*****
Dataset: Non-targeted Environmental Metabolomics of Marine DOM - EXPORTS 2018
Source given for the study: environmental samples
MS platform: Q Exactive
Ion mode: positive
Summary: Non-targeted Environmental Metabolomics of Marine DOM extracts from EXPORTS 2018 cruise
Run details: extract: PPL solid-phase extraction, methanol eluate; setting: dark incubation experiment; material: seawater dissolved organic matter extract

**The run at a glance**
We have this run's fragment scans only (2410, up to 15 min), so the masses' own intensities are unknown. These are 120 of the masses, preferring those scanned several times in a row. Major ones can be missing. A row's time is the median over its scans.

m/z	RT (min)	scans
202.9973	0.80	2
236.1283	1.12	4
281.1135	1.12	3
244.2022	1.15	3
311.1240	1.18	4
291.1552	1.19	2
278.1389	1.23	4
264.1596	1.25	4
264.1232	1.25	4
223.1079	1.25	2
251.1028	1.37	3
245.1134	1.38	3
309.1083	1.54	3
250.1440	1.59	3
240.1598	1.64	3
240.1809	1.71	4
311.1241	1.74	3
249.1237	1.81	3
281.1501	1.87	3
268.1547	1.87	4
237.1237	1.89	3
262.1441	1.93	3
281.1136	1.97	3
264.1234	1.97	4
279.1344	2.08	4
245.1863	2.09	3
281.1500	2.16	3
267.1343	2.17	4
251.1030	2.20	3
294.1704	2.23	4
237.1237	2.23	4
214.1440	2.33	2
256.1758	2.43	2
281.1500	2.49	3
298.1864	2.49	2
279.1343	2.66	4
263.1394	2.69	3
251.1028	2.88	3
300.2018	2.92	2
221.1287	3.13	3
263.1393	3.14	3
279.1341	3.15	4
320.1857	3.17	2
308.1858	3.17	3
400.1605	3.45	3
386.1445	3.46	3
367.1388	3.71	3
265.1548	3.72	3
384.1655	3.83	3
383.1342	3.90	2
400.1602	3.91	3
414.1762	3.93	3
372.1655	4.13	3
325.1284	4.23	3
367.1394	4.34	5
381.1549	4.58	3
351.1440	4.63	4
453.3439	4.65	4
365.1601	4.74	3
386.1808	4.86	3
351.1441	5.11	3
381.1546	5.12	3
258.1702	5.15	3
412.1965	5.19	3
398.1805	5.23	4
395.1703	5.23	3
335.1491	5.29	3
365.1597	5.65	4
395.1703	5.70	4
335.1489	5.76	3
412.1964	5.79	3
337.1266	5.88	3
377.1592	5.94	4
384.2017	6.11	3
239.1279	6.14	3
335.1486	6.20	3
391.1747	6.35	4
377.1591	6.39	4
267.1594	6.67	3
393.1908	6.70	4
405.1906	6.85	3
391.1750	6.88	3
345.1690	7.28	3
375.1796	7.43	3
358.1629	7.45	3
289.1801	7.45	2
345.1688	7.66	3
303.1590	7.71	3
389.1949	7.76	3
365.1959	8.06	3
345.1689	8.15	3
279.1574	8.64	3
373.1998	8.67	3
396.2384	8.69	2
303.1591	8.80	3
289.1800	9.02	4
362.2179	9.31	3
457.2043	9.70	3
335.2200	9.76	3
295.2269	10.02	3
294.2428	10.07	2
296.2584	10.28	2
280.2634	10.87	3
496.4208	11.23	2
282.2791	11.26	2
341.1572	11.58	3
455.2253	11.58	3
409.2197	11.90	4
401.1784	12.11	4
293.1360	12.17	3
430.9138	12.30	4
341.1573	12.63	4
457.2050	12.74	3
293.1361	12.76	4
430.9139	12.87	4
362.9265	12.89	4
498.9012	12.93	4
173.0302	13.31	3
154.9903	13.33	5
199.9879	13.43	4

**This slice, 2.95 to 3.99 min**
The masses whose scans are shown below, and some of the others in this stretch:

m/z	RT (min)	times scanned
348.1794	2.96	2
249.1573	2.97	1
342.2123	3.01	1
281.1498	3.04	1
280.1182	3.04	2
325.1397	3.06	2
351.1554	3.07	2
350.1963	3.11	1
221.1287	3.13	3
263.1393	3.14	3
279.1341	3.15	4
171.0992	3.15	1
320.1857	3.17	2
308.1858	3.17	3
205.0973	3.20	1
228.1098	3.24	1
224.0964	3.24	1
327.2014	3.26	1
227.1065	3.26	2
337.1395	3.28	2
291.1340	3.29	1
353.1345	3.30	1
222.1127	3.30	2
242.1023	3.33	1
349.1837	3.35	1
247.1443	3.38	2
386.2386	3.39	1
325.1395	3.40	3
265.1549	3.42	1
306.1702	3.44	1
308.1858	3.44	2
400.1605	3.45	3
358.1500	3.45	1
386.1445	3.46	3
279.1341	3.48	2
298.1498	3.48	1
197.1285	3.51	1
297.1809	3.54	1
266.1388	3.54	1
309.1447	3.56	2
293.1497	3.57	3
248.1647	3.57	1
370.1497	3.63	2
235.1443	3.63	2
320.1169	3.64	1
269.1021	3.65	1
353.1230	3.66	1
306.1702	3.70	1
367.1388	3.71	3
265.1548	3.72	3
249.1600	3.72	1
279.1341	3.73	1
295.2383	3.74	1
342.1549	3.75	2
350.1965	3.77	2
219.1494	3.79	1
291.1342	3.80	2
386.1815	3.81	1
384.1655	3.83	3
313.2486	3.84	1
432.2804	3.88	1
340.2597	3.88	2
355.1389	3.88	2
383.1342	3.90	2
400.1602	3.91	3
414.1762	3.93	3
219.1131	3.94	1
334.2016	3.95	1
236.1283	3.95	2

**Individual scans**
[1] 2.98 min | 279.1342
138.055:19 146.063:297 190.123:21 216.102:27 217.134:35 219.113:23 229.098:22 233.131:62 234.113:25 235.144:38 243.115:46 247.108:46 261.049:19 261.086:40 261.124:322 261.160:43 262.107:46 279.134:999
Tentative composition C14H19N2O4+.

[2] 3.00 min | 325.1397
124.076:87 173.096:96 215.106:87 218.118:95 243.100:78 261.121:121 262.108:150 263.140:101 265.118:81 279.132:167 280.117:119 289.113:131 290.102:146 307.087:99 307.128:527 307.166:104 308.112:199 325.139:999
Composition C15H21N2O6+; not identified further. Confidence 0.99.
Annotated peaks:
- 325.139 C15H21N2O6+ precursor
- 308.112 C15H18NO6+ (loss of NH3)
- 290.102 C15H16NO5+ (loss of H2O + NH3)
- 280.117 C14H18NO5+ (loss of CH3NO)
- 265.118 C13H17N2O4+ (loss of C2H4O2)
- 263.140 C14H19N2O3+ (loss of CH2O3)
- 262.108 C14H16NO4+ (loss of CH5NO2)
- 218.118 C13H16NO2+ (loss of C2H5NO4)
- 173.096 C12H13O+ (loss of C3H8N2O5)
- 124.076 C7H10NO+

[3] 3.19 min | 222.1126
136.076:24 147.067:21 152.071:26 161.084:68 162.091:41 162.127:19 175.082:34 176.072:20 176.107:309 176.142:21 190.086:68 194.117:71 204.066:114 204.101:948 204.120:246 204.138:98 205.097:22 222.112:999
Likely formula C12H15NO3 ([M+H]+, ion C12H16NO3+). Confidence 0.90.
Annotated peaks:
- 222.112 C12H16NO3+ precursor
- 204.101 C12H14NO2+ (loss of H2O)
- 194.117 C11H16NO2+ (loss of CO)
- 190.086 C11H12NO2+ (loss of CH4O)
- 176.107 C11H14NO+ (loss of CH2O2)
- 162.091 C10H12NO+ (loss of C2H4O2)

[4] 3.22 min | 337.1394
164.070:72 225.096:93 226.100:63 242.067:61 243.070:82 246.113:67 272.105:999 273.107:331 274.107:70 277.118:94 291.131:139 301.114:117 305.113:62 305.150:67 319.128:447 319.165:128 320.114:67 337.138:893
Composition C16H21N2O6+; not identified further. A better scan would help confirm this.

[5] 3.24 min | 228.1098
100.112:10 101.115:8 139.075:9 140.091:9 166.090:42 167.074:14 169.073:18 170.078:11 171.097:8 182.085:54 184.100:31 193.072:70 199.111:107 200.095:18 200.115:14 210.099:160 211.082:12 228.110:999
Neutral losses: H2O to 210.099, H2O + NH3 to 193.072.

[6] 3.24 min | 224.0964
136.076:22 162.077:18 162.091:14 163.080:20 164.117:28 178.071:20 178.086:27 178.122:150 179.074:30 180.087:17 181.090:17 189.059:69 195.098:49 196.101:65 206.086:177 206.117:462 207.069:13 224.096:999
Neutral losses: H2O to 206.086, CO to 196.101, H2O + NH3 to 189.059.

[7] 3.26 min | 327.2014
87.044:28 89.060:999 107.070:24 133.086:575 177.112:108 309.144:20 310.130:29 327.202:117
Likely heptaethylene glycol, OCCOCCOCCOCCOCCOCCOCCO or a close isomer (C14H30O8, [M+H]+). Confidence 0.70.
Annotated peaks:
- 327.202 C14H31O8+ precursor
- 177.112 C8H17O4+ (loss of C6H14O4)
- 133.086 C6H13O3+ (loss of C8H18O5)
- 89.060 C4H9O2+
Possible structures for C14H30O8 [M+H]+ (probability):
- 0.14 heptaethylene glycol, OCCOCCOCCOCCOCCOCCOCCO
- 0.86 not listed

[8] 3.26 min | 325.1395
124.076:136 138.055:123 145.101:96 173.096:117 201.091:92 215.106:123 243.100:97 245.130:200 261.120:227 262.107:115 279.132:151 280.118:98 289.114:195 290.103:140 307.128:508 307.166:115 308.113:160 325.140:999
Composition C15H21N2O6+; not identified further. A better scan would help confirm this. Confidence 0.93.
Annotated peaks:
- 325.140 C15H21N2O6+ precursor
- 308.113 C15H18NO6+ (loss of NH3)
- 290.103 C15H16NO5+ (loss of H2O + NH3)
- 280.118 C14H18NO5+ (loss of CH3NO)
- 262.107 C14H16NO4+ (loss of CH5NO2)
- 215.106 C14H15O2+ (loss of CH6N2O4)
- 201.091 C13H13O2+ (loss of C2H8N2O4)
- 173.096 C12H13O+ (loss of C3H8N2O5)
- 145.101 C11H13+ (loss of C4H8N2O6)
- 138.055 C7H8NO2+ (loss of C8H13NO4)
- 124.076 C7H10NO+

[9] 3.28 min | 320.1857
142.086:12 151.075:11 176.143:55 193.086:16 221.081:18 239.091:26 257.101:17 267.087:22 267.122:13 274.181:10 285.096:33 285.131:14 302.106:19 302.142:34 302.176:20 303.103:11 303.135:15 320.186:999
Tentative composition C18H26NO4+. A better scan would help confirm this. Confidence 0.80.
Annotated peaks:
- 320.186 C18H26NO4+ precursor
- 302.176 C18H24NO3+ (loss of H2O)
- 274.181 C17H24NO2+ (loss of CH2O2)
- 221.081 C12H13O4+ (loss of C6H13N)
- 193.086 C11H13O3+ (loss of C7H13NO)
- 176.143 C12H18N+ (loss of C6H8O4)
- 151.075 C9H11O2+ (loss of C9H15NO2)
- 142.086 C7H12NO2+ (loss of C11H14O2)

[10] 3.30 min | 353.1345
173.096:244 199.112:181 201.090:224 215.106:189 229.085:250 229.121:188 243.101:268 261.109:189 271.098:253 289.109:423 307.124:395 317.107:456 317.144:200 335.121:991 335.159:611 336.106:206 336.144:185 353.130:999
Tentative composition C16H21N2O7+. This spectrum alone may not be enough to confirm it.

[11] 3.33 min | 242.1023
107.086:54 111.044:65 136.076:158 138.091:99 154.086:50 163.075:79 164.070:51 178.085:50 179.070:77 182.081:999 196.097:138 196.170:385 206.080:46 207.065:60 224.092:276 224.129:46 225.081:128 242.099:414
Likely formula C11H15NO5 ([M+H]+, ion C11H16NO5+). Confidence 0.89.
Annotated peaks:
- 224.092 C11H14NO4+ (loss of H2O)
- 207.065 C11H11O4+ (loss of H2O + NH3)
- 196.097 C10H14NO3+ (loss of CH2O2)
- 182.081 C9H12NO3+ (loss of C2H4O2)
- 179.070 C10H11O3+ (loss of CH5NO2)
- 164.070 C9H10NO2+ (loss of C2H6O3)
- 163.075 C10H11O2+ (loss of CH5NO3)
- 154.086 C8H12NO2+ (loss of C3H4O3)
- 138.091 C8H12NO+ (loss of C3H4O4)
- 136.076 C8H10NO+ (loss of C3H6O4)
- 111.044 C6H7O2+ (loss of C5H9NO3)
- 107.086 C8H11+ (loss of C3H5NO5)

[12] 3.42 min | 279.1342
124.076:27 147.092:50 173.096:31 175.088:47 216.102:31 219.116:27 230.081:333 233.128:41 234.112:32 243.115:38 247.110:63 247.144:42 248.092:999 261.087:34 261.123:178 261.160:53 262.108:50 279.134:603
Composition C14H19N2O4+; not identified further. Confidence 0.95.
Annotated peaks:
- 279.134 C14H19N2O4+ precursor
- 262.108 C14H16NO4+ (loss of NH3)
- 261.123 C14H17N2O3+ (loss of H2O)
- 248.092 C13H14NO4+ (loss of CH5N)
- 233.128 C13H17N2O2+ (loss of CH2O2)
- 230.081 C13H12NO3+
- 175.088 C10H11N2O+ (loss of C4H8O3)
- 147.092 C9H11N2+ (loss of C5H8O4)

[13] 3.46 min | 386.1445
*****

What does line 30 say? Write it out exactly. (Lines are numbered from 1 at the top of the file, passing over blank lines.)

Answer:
237.1237	1.89	3